Developmental Neurorobotics Models of Counting and Numerosity Judgment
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This thesis presents novel developmental robotics models of number cognition which take into account the embodied basis of this process. The ability to perceive quantity is undoubtedly crucial for both humans and animals. Nowadays, automation is becoming increasingly important in society; it seems that the way, similar to humans, to perceive and process numbers is one of the pressing issues for the future of robotics. This is important in the context of proper interaction between robots and humans which requires machines - at least on some level - to understand complex/abstract words such as number names. This thesis takes into account the development of human number cognition and investigates how a similar process can be implemented on machines. This not only can help to build a number knowledge in robots but also to understand the mechanisms responsible for these abilities in humans.
This dissertation focuses on two numerical skills: numerosity judgment and counting. The embodied effects are linked with both of these abilities. Finger number representation and usage of pointing gestures while counting will be investigated in three sets of experiments. Both of these embodied effects seem to have an important role in human development of numerical system. The first set of experiments studies the influence of finger counting on the performance of numerosity judgment. The second and the third examine the impact of pointing gestures on the counting process. Especially in this third and last experiment, the model is trained and tested in a complex procedure resembling the process of children learning to count. This model is also the most complex in its architecture and can process real images from the robot cameras.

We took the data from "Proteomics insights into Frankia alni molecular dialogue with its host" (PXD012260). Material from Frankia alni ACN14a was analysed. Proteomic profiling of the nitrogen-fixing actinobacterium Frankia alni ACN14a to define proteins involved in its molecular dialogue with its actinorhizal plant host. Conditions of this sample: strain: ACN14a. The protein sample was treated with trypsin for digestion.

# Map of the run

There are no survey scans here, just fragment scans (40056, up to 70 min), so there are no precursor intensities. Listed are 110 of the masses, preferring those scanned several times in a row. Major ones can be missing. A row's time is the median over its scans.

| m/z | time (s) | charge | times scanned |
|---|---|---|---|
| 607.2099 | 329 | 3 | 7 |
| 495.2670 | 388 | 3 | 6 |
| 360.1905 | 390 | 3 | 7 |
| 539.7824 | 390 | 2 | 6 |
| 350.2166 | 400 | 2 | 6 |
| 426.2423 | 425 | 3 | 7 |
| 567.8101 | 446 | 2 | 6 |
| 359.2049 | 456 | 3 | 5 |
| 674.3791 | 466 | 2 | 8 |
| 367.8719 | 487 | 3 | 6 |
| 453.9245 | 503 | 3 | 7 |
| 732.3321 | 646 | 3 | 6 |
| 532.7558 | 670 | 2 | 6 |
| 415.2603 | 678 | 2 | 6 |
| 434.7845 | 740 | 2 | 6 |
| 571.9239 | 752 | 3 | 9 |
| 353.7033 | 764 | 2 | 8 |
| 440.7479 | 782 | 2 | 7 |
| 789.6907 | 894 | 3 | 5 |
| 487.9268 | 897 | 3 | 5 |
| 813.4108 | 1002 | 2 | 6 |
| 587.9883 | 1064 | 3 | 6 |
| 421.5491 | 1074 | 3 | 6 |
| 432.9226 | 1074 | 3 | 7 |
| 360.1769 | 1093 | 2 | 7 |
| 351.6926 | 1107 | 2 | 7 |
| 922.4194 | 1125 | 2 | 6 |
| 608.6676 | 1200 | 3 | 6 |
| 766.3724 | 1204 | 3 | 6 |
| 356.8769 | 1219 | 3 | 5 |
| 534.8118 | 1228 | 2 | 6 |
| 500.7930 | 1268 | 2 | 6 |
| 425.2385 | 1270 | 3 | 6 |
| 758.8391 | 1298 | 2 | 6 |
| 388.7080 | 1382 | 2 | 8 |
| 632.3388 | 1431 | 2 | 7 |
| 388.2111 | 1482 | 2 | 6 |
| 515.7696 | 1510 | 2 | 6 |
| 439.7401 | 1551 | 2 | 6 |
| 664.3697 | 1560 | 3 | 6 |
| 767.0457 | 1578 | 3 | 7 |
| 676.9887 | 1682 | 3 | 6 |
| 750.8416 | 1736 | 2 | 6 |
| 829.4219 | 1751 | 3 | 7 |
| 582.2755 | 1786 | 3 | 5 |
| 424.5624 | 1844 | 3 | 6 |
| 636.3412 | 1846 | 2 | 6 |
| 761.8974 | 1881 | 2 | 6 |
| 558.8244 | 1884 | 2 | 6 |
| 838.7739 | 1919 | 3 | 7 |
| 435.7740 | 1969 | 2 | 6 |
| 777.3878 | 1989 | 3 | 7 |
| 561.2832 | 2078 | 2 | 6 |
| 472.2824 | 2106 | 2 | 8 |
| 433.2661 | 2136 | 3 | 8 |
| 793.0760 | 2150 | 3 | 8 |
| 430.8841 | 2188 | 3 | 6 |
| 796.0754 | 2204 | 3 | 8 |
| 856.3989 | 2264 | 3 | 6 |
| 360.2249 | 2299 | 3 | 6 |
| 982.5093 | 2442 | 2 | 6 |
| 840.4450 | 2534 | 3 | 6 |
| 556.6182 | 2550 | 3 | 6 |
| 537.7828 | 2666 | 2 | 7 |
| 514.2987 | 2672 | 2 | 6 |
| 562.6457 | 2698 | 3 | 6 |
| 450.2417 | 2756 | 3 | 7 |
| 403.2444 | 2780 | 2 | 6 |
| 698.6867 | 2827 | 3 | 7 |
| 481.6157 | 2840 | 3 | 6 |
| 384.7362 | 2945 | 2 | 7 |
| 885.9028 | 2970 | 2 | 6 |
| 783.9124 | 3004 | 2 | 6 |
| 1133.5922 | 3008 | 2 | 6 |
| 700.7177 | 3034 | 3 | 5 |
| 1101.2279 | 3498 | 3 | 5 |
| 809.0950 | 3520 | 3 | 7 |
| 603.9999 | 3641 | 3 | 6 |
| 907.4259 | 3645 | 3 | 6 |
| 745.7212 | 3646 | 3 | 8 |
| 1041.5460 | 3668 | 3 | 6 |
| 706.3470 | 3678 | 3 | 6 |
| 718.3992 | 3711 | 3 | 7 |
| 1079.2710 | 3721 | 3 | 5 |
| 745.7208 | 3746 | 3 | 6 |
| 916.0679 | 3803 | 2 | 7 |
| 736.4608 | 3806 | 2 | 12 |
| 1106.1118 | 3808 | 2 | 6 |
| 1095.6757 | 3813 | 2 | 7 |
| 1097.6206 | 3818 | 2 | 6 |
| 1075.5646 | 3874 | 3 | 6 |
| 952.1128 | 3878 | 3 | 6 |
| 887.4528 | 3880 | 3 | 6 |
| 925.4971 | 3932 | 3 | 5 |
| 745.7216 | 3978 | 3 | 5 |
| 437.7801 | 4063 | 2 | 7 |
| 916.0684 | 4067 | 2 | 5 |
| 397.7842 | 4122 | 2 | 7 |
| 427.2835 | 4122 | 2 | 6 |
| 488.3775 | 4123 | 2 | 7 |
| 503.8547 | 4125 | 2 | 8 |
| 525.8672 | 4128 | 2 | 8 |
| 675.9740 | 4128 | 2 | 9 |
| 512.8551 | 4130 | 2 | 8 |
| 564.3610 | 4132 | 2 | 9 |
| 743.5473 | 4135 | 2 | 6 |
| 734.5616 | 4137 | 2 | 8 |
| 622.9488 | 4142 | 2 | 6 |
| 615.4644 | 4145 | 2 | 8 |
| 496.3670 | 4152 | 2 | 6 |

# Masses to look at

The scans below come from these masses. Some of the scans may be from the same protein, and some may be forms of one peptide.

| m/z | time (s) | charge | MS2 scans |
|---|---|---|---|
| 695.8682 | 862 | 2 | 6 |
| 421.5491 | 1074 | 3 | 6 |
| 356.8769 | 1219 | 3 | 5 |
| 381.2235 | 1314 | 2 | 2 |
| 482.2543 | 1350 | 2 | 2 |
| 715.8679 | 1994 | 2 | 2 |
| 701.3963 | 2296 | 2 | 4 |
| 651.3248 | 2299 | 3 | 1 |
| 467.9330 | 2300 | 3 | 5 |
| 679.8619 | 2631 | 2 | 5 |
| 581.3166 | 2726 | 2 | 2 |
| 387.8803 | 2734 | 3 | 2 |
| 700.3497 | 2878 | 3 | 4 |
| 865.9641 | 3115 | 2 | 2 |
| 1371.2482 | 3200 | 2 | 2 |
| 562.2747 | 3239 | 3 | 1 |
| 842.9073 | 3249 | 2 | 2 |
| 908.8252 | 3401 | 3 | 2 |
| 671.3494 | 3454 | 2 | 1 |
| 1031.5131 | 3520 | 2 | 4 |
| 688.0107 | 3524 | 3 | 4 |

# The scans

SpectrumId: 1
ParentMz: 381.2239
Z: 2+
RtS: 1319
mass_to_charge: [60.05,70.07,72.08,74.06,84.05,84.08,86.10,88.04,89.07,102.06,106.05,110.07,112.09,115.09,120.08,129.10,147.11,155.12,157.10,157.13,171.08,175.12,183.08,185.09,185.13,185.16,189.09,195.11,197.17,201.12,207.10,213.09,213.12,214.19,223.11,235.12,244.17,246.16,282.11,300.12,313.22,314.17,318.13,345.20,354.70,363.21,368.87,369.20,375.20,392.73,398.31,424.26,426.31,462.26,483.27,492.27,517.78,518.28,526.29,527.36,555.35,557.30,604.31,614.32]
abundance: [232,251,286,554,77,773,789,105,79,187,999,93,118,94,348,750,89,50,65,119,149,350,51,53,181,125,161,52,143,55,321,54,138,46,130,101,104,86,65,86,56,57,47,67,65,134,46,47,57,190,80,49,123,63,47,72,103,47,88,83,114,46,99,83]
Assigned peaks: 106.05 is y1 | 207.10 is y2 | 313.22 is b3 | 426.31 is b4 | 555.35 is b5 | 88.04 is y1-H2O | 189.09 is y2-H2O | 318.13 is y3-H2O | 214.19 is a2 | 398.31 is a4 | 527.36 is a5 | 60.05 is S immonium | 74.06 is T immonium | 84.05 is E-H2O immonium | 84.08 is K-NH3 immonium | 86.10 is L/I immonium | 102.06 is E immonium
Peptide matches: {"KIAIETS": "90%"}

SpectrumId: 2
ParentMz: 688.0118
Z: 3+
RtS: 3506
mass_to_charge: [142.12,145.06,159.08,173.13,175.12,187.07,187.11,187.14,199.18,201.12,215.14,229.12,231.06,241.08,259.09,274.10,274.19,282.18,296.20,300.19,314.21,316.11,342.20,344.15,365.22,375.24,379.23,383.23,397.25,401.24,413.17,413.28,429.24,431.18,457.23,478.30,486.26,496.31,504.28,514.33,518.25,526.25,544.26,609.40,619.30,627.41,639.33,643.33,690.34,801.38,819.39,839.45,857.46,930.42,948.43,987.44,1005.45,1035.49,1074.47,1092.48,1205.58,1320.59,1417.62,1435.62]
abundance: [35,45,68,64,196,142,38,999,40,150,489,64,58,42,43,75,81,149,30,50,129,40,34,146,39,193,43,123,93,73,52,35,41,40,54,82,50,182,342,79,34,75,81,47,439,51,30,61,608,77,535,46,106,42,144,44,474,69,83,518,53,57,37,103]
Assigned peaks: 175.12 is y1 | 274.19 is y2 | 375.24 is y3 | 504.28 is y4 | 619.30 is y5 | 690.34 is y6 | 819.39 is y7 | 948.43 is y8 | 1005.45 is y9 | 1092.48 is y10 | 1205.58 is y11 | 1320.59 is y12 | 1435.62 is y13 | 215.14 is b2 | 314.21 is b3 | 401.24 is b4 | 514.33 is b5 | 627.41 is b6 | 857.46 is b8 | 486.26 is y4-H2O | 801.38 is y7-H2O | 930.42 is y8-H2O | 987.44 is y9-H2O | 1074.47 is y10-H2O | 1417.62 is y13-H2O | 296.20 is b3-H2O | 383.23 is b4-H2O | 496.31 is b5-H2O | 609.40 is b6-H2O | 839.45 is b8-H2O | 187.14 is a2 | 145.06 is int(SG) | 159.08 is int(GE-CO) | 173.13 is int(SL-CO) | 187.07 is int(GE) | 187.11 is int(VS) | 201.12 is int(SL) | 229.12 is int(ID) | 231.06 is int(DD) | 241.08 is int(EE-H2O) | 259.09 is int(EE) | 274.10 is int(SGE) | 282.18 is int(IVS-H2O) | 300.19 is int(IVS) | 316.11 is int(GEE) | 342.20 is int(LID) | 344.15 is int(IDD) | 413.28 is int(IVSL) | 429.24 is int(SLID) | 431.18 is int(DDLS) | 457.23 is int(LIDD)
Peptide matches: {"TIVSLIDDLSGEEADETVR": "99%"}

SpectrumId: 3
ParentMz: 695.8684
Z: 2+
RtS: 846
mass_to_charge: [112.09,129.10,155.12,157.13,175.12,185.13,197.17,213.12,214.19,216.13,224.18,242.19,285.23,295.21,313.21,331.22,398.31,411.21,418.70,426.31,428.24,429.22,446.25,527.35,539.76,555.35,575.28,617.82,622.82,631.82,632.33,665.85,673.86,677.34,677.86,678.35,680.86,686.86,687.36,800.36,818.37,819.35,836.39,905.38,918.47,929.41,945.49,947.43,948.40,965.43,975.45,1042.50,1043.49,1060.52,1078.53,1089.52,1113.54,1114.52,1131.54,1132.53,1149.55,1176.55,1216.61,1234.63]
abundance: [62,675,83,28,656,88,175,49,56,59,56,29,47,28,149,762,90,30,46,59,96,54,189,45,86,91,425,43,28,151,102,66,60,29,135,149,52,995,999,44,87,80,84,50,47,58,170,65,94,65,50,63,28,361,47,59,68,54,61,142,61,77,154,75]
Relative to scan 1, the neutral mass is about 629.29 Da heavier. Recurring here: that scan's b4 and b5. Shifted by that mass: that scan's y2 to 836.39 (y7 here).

The PhD research contributes to knowledge through introduction of novel neurorobotics models of these embodied phenomena and by conducting a series of simulation experiments. In the context of numerosity judgment, the studies provide evidence on the impact of finger counting and of the importance of unsupervised preliminary training (where the model is trained without any required output, and having only visual input provided that it gets habituated with). The experiments that concern counting show that pointing gestures can significantly boost the performance of the model and that a proper training routine - composed of learning to point or to recite numbers - has a significant impact on the development of counting skills. Finally, and based on the conducted experiments, in the context of simulating of number cognition, the thesis provides detailed guidelines for future studies and model design on robotic platforms.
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